To diagnose dermatitis, your physician will conduct a thorough examination of your skin and discuss your symptoms in detail with you. Your physician may also recommend a skin biopsy where a small piece of your skin is extracted and sent for laboratory analysis to rule out other conditions.

In addition, patch testing may also be recommended where small quantities of different substances are applied to your skin and then covered. Your physician observes your skin over the next few days during periodic visits to check for signs of a reaction. Patch testing can also aid in diagnosing specific types of allergies causing your dermatitis.


Treatments for dermatitis often depend upon the cause, type, and severity of symptoms. Several types of dermatitis normally clear up on their own. For instance, contact dermatitis often improves once you are no longer in contact with known irritants.

Nevertheless, if your dermatitis does not improve on its own, your dermatologist or physician may recommend:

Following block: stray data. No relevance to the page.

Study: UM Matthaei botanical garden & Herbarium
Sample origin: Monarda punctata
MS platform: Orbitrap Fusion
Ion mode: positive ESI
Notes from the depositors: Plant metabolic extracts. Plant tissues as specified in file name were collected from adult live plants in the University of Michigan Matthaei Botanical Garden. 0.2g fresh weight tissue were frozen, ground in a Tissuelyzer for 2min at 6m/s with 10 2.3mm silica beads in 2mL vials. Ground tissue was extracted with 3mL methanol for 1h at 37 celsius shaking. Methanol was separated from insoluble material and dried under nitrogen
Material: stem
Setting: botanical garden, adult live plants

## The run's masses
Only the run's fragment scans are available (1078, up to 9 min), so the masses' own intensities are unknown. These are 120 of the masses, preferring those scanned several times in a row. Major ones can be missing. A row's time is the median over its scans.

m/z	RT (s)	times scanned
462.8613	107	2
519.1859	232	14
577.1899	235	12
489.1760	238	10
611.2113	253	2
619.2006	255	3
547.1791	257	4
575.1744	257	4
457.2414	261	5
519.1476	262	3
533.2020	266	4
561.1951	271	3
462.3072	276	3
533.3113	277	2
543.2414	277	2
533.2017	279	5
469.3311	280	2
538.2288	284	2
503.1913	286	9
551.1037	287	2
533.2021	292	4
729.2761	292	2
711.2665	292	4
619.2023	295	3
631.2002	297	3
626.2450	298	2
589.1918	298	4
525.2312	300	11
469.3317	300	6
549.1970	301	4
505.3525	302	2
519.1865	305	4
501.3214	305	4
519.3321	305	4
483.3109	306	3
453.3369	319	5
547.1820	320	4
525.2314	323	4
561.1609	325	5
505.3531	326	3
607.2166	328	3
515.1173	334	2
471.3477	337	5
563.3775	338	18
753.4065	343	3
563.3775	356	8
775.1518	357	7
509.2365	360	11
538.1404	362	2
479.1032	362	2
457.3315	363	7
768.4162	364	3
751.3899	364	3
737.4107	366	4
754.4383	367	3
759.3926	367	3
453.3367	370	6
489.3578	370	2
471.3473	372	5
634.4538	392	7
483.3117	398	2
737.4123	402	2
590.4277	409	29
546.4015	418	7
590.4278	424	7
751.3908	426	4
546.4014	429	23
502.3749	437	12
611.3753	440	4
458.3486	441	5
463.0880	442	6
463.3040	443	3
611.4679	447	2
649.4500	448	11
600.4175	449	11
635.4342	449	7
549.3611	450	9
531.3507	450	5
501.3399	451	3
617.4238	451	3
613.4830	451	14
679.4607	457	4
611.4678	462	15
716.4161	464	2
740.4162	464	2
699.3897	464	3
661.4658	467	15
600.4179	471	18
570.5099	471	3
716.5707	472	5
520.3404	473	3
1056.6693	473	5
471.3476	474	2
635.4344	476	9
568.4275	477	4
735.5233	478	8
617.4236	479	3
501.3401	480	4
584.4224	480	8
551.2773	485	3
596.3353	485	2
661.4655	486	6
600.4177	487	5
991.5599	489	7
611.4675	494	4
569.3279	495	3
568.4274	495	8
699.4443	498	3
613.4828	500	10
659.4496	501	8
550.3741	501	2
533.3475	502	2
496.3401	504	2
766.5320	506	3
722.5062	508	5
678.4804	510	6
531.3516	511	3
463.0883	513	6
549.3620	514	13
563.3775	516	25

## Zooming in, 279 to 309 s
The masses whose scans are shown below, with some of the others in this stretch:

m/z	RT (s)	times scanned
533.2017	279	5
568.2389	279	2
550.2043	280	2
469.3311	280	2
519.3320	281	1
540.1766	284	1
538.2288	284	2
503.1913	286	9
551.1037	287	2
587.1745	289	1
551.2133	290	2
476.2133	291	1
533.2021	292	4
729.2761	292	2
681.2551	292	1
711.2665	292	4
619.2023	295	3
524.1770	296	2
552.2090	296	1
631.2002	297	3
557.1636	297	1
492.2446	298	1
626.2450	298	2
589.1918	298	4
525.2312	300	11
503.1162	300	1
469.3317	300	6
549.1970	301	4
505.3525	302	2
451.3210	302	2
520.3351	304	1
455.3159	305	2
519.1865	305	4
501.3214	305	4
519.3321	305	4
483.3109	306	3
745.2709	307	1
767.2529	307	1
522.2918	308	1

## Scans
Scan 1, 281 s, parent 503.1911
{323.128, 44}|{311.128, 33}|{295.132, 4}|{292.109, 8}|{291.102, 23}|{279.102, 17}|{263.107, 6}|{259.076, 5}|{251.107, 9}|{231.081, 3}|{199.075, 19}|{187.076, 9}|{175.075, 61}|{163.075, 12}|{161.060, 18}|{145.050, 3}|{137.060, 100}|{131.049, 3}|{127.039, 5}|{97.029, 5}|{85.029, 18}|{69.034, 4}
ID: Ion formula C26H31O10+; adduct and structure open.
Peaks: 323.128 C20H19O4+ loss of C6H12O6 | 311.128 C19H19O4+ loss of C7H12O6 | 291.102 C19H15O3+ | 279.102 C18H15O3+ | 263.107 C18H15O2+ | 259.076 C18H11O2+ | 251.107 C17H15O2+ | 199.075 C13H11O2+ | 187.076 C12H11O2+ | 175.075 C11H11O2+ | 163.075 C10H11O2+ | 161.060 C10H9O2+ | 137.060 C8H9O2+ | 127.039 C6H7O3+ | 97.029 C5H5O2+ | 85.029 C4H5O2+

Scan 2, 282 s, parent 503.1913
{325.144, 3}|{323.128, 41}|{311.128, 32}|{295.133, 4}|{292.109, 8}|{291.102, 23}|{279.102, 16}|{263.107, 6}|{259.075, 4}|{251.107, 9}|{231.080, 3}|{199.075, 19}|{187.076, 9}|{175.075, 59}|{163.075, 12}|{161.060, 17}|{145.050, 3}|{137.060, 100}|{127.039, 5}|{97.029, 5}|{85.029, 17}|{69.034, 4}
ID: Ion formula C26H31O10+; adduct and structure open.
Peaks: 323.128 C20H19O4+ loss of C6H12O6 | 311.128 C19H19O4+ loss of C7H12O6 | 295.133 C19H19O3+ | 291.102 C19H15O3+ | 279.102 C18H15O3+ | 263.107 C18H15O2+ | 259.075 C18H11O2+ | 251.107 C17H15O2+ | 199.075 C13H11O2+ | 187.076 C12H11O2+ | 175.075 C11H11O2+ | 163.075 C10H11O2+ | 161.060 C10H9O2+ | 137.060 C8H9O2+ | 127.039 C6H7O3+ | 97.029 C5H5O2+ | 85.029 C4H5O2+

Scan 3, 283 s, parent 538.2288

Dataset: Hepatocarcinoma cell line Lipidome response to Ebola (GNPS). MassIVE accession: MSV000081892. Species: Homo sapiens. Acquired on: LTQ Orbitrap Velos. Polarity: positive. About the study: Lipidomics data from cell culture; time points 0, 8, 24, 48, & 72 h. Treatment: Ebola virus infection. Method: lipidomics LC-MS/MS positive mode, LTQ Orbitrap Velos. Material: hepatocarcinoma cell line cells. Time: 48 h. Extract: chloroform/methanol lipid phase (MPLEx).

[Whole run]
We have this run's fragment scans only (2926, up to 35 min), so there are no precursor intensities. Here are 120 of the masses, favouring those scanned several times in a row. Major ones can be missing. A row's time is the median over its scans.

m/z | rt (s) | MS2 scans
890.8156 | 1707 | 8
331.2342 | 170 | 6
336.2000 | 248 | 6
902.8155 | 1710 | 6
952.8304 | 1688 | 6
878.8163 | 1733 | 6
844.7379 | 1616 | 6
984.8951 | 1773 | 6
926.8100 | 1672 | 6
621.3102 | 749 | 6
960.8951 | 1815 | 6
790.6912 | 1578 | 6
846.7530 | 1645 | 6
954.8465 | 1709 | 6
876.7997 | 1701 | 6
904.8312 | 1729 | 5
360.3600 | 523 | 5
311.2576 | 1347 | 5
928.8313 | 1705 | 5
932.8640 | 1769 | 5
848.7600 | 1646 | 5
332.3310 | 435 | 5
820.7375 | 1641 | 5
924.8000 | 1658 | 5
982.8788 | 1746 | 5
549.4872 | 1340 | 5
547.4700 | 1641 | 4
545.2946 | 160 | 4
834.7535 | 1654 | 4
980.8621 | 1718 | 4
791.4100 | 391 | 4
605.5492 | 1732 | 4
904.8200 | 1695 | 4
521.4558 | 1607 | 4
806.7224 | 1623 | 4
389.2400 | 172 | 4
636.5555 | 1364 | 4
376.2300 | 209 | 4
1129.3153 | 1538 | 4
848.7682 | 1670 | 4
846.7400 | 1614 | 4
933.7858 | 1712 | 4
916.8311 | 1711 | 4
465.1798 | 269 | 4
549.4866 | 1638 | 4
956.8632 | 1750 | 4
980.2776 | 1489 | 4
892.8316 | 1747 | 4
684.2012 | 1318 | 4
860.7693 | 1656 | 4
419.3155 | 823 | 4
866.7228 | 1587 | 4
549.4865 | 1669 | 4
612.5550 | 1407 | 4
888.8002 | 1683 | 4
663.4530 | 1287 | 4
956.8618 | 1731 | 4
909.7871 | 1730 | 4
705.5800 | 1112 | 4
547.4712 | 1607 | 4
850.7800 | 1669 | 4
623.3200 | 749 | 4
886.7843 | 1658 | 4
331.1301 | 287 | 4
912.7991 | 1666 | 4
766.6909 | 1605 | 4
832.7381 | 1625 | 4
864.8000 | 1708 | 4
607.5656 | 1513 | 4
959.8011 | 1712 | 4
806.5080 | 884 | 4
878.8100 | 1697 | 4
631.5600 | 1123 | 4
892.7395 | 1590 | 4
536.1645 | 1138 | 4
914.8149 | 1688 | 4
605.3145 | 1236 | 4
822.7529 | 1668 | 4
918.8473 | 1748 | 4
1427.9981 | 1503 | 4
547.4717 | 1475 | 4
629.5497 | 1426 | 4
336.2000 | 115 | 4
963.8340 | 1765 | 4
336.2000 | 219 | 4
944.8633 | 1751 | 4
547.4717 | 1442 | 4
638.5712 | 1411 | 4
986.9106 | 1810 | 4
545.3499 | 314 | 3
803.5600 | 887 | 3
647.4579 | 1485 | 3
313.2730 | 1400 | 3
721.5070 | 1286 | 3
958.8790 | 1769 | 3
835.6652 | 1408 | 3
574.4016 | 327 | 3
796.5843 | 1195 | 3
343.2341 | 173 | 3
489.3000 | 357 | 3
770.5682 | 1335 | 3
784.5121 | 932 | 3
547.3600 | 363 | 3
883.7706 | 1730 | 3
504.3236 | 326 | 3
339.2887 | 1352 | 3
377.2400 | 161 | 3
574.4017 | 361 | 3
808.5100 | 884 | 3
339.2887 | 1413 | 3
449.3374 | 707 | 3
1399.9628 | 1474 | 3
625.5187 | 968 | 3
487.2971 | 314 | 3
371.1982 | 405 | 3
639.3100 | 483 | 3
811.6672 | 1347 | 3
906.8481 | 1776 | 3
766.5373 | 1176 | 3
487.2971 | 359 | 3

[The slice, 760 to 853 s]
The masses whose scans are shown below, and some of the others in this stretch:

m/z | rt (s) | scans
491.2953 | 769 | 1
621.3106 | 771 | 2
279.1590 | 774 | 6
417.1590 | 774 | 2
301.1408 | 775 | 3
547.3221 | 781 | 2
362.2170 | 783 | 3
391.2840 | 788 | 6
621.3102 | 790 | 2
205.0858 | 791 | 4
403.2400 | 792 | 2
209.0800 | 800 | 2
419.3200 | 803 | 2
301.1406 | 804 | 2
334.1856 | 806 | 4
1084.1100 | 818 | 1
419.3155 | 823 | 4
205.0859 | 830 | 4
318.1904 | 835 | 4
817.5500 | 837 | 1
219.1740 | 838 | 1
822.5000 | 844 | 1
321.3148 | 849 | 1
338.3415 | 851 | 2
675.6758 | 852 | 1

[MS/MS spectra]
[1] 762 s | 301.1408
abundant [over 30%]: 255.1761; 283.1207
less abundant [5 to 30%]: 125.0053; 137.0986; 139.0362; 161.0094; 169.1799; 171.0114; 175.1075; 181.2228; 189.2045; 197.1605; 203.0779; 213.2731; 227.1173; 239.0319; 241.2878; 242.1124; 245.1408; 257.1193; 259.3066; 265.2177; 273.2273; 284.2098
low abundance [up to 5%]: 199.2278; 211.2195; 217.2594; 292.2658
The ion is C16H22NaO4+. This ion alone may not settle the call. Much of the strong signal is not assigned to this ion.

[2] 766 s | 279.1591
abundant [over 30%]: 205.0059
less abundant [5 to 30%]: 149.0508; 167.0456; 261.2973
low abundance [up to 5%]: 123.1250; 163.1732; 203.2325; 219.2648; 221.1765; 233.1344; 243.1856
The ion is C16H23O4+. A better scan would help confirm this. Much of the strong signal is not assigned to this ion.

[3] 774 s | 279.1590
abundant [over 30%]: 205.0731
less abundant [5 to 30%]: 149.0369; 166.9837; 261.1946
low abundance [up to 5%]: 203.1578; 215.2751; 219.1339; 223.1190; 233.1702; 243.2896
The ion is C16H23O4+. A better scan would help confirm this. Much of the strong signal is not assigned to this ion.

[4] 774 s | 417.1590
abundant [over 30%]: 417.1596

• Topical steroid creams, such as hydrocortisone, to reduce inflammation and relieve itchiness
  • Steroid-free immunomodulating topicals
  • Moisturising lotions and creams to treat dry skin
  • Medications for itching and allergies, such as antihistamines
  • Antifungal agents and antidandruff shampoos to treat seborrhea
  • Rash creams containing petroleum jelly or zinc oxide to treat diaper rash
  • Phototherapy or exposing affected regions to controlled amounts of light

Other home care changes that may help manage dermatitis include:

  • Avoiding irritants and allergens
  • Avoiding hot showers and baths
  • Wearing soft fabrics, such as cotton
  • Avoiding wearing rough and tight clothing
  • Changing your baby’s diapers more regularly and selecting diapers of proper fit that do not chafe or rub
  • Thoroughly drying the infant’s skin prior to putting on a new diaper
  • Use emollient as soap and cleanser
  • Avoid soaps and cosmetic cleansers/moisturisers
  • Bathing in lukewarm water instead of hot
  • Reducing your stress level with stress busters such as massage, meditation, and yoga